15 April 1920

at Bow House,

Lyme Regis,

Dorset.

15.4.20

 

My dear Mother

Many thanks for the stockings, the costume, and the knitting, and also for your letter this morning.  I am sending you a few primroses which we gathered this morning.  I hope they will travel safely.  They are mostly buds, so they ought to last quite a long time in water.

We are quite comfortable here – considering.  The food is plain, but quite good, if unvaried.  The house is quite a nice old building that might be made very attractive.  It is composed of two houses, joined together, one of which has a series of bay windows running up the house, the other a series of bow windows.  The dining room and drawing-room have bow windows overlooking the sea, so they are quite nice for sitting in.

The house was full of elderly ladies when we arrived.  Now only two remain, and one of those is off tomorrow.  They were not so uninteresting as they seemed.  One was a Miss Fawcett, B.Sc.1, principal of some London College, but we did not discover which.  There were also two rather tiresome girls, aged 17 and 11, who have now departed, much to everyone’s relief.  We have left a mother and daughter, both very uninteresting.

We were walking along the front on Monday with a friend of Gwen’s who had come over from Charmouth to see us, when we ran into the Head2, her companion, and Miss Carter, followed by a man bearing three suit cases.  Quite a procession, in short.  We have christened R.O. and the companion Dr Johnson and Boswell, as Gwen says the latter always blows the great woman’s trumpet, which makes it easier to talk about them in public, as with B.Sc. and things [?] about one can’t be too careful with names.  We can’t find a suitable appellation for Miss Carter.

We have done a fair amount of walking, in spite of the weather, which makes field paths pretty impossible, but the roads are so pretty here that we don’t really mind.  The Devon and Dorset countries are quite distinct, but both are beautiful;  I think perhaps Devon is fairer.  The primroses just cover the hill-sides and banks of the road, growing in bunches just as they do at Nonnington.  I never saw them so decorative.  The bluebells and cowslips are not quite out yet, but the gorse is in full bloom.

We get quite a lively sea here if there is a wind.  It is great fun walking along the Cobb at high tide and dodging the spray, which comes right over it.

Please give my best love to Daddie and Max.

Your loving daughter,

Margot.

PS I have written to Mr Brooker.

1Philippa Fawcett, presumably, whose mother, Dame Millicent, was the campaigner for women’s rights whom Margot had heard speak in her first year at Oxford. As a Newnham College student, Philippa Fawcett caused consternation in the Cambridge Mathematics Tripos by gaining the highest mark at a time when the subject was considered unsuitable for women and women were not members of the university.  She was classified as ‘above the Senior Wrangler’.  When Margot met her she was working for the London County Council Education Department as assistant Director of Education (remarkably at the same salary as a man would have received), developing secondary schools and training colleges, and she took a particular interest in the London Day Training College which became the London University Institute of Education.  What a pity Margot did not realise what an interesting person she had met and perhaps not as old as she took her to be!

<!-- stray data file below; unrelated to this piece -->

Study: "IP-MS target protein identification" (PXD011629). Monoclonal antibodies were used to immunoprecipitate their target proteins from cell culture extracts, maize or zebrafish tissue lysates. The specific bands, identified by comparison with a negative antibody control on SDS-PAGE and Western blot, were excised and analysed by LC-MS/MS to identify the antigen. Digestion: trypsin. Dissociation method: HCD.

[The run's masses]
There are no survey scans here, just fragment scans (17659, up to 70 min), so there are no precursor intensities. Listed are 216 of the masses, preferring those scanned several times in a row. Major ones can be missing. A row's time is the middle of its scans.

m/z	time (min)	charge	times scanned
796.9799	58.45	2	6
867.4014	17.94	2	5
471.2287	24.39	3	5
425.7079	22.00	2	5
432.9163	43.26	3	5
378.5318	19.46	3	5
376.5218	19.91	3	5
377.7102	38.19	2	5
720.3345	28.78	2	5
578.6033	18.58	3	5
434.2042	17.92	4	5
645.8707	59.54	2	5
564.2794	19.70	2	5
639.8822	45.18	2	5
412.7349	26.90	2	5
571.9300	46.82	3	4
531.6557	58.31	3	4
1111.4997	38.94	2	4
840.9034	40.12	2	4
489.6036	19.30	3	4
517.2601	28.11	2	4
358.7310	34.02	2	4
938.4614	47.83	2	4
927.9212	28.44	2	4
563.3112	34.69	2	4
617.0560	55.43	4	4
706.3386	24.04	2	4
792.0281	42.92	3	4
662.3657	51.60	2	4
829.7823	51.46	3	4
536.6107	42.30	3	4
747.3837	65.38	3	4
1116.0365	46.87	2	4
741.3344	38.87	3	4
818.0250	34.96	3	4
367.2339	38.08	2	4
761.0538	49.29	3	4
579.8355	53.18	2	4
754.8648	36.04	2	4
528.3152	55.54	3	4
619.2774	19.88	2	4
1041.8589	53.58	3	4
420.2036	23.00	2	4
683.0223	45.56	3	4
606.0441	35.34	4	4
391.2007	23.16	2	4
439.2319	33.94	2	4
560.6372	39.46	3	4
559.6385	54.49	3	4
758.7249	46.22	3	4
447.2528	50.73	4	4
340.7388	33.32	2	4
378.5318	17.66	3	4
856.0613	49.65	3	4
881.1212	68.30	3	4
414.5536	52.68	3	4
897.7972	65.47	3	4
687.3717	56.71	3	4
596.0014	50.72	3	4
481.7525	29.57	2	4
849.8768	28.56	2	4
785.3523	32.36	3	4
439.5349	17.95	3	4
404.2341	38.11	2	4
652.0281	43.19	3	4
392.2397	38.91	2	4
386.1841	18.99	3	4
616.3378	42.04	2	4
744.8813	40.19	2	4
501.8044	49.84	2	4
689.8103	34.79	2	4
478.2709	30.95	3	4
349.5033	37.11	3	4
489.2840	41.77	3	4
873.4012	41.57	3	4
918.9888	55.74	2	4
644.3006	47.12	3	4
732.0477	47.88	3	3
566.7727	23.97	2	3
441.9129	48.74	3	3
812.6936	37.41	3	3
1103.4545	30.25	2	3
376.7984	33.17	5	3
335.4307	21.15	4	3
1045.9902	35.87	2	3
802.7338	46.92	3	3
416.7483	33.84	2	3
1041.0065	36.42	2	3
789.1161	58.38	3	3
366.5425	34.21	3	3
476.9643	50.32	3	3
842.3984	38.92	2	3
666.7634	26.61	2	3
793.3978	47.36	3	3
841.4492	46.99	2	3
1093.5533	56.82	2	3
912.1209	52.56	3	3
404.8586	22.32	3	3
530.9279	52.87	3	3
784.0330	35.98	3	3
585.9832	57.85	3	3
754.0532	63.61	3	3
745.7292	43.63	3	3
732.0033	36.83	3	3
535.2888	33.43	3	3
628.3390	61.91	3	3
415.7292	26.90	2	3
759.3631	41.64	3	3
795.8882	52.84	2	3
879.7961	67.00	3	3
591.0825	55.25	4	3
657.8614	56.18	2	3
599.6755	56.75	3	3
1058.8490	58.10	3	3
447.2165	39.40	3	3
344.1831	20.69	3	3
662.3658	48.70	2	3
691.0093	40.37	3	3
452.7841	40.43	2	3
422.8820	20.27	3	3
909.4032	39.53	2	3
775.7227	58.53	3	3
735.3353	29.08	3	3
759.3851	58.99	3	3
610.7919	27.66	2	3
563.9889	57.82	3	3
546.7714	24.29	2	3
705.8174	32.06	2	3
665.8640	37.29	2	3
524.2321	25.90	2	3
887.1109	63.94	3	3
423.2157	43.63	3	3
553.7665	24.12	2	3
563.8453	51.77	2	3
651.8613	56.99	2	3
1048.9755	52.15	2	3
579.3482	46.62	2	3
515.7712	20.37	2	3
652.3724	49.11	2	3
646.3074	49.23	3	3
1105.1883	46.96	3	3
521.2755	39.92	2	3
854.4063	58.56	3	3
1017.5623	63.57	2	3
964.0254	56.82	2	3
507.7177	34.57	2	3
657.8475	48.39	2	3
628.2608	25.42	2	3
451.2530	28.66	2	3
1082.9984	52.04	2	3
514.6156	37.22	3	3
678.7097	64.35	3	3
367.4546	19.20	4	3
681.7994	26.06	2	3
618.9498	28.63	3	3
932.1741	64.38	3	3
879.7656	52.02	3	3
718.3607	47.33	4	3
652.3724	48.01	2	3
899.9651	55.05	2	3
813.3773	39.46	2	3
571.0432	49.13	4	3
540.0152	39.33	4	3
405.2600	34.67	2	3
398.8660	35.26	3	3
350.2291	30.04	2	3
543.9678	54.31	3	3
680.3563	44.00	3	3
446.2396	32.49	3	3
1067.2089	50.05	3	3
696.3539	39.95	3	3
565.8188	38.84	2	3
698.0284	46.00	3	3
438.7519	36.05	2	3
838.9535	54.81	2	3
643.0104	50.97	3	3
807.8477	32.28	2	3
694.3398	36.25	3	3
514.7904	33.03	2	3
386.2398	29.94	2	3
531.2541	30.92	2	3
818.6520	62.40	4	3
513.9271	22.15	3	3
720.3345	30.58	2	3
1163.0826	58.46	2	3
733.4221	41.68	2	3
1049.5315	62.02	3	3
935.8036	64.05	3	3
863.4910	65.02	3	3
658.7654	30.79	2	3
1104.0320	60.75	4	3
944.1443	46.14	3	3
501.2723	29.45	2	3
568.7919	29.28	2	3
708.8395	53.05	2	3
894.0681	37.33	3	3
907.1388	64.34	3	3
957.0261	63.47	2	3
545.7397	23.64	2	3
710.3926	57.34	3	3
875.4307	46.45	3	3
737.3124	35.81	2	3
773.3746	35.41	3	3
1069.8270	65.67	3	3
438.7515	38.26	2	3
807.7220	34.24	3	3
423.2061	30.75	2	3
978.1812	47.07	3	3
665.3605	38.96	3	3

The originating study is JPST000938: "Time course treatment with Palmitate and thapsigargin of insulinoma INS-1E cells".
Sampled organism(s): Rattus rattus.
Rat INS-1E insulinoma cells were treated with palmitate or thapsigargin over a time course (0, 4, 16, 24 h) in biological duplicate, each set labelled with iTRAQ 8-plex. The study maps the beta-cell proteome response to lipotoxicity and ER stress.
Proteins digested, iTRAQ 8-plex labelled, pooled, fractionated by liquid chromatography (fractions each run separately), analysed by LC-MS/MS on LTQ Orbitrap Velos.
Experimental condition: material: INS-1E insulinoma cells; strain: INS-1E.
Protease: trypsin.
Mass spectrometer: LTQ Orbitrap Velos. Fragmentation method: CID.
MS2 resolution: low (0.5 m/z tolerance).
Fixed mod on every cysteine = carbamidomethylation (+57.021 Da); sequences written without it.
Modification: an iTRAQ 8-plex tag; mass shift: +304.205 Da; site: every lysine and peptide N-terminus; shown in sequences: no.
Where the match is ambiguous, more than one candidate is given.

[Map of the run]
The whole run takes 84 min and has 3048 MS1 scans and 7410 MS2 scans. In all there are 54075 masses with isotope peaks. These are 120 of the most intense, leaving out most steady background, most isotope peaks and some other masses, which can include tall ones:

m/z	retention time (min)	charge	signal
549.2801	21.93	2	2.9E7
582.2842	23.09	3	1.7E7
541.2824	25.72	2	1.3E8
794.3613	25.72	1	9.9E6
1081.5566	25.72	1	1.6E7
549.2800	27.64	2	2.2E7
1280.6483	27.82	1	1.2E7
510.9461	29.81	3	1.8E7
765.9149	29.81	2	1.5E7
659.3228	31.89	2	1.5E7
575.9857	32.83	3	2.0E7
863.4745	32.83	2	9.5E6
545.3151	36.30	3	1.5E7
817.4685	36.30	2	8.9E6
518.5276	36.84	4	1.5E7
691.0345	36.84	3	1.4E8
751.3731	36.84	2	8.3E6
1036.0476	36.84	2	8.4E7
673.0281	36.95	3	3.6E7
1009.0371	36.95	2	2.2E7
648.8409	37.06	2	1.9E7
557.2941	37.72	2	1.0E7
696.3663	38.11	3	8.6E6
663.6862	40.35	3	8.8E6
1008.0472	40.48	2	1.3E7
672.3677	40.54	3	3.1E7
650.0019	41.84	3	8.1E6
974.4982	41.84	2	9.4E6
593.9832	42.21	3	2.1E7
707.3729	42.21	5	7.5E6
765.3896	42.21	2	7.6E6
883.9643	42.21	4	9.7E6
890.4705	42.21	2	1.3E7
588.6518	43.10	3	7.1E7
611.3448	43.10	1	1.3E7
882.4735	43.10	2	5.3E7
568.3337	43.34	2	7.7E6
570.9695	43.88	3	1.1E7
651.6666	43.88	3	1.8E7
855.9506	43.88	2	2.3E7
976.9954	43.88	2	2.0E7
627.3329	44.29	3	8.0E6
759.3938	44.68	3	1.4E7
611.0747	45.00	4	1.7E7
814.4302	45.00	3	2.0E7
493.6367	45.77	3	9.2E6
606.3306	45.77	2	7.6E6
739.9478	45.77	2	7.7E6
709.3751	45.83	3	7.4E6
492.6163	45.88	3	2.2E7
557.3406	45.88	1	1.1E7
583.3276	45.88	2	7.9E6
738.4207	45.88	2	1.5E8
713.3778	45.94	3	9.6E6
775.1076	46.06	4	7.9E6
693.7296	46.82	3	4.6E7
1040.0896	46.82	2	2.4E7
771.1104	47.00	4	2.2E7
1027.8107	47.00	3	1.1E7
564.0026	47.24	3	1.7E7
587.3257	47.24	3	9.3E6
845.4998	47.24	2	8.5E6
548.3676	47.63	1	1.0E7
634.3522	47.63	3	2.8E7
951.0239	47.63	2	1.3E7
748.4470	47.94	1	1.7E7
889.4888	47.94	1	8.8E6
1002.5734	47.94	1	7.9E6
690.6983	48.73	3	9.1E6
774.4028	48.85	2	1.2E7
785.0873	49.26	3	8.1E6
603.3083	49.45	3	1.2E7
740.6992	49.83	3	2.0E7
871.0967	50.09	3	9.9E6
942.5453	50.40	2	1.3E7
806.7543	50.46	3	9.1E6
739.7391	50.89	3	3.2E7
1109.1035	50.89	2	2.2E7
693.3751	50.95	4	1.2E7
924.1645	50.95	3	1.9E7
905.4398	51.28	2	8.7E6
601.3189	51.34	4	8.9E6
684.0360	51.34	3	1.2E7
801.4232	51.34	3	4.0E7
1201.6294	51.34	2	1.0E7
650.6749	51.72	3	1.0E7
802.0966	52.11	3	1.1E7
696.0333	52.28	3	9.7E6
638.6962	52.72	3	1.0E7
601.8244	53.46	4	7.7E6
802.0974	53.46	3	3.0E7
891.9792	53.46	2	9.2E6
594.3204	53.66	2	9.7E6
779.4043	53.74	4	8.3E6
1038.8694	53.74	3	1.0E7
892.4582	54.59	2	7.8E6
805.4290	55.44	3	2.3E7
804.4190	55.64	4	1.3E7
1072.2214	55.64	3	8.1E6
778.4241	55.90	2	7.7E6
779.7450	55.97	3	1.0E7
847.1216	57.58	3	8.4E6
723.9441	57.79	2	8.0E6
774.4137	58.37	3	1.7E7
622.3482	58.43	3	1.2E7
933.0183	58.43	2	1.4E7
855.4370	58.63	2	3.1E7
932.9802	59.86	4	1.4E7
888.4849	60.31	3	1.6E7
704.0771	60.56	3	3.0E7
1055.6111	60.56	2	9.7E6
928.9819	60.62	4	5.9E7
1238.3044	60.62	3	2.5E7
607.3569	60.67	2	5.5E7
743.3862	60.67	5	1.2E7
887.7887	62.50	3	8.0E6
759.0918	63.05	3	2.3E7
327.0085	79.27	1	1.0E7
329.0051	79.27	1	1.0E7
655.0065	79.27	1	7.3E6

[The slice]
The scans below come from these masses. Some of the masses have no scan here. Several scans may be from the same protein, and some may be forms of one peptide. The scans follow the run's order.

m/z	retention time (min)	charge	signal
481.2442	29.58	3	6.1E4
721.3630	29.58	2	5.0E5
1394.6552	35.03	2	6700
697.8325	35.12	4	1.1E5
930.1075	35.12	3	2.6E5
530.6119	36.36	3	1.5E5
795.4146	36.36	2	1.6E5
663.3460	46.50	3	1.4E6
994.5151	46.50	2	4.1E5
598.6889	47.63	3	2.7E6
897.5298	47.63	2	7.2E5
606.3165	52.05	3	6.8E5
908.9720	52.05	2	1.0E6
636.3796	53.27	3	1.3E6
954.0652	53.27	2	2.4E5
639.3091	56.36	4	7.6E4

2‘The Head’ is the head mistress of her old school, Streatham Hill High School, GPDST, and her name was Reta Oldham.  The Girls Public Day School Trust provided affordable academic education for girls at a time when this was not generally available.  The Trust has dropped the ‘P’ on going completely private.

3B.Sc and things(?):  what this refers to is not known.  The word transcribed ‘things’ is one word written over another and difficult to decipher.

The next letter will be posted on 18 April 2017.

11April 1920

at Bow House,

Lyme Regis,

Dorset.

11.4.20

My dear Daddie,

Very many thanks for the telegram and your letter this morning, and also for the purse and money, etc, all of which arrived quite safely.  The sum of money is quite correct – the odd 10/- is the one you gave me.  I am so thankful the purse turned up all right.  I will certainly write to Mr Brooker.  I suppose he picked it up at Clapham Junction Station.  It is lucky the food forms were in it.

We have had some very nice walks, in spite of the weather, which has been distinctly on the damp side, but with fair intervals.  Yesterday afternoon and evening were, however, beautifully fine.  We have been to Uplyme and Charmouth.  The country is glorious – covered with primroses – the bluebells are not quite out yet, but the cowslips are.  I will send Mother some as soon as they are dry enough to pack.

We get a lovely view of the coast from here, when it is not shrouded in cloud.  We can see Portland Bill quite clearly in the fine intervals.  Our favourite walk is along the Cobb – a quaint kind of harbour which serves the same purpose as a pier, without being so  banal.  There is very little sand here, I shouldn’t call it a good children’s place, except for an Easter holiday.

I haven’t done much work up to date.  Gwen won’t let me.  Also we have to take the fine weather when it comes, and walk while we can.  Still I hope to do some more this week.

Please give my love to Mother and thank her for the parcel.  I will write to her tonight, if I can, or if not – tomorrow.  Much love to Max.

Your loving daughter,

Margot.

The next letter will be posted on 15 April 2017.

14 March 1920

St Hilda’s Hall

Oxon.

14.3.20

                My dear Mother,

Many thanks for the shortbread, which has been greatly appreciated by all of us.  The little Quaker Oats cakes arrived quite safely, owing to their excellent packing.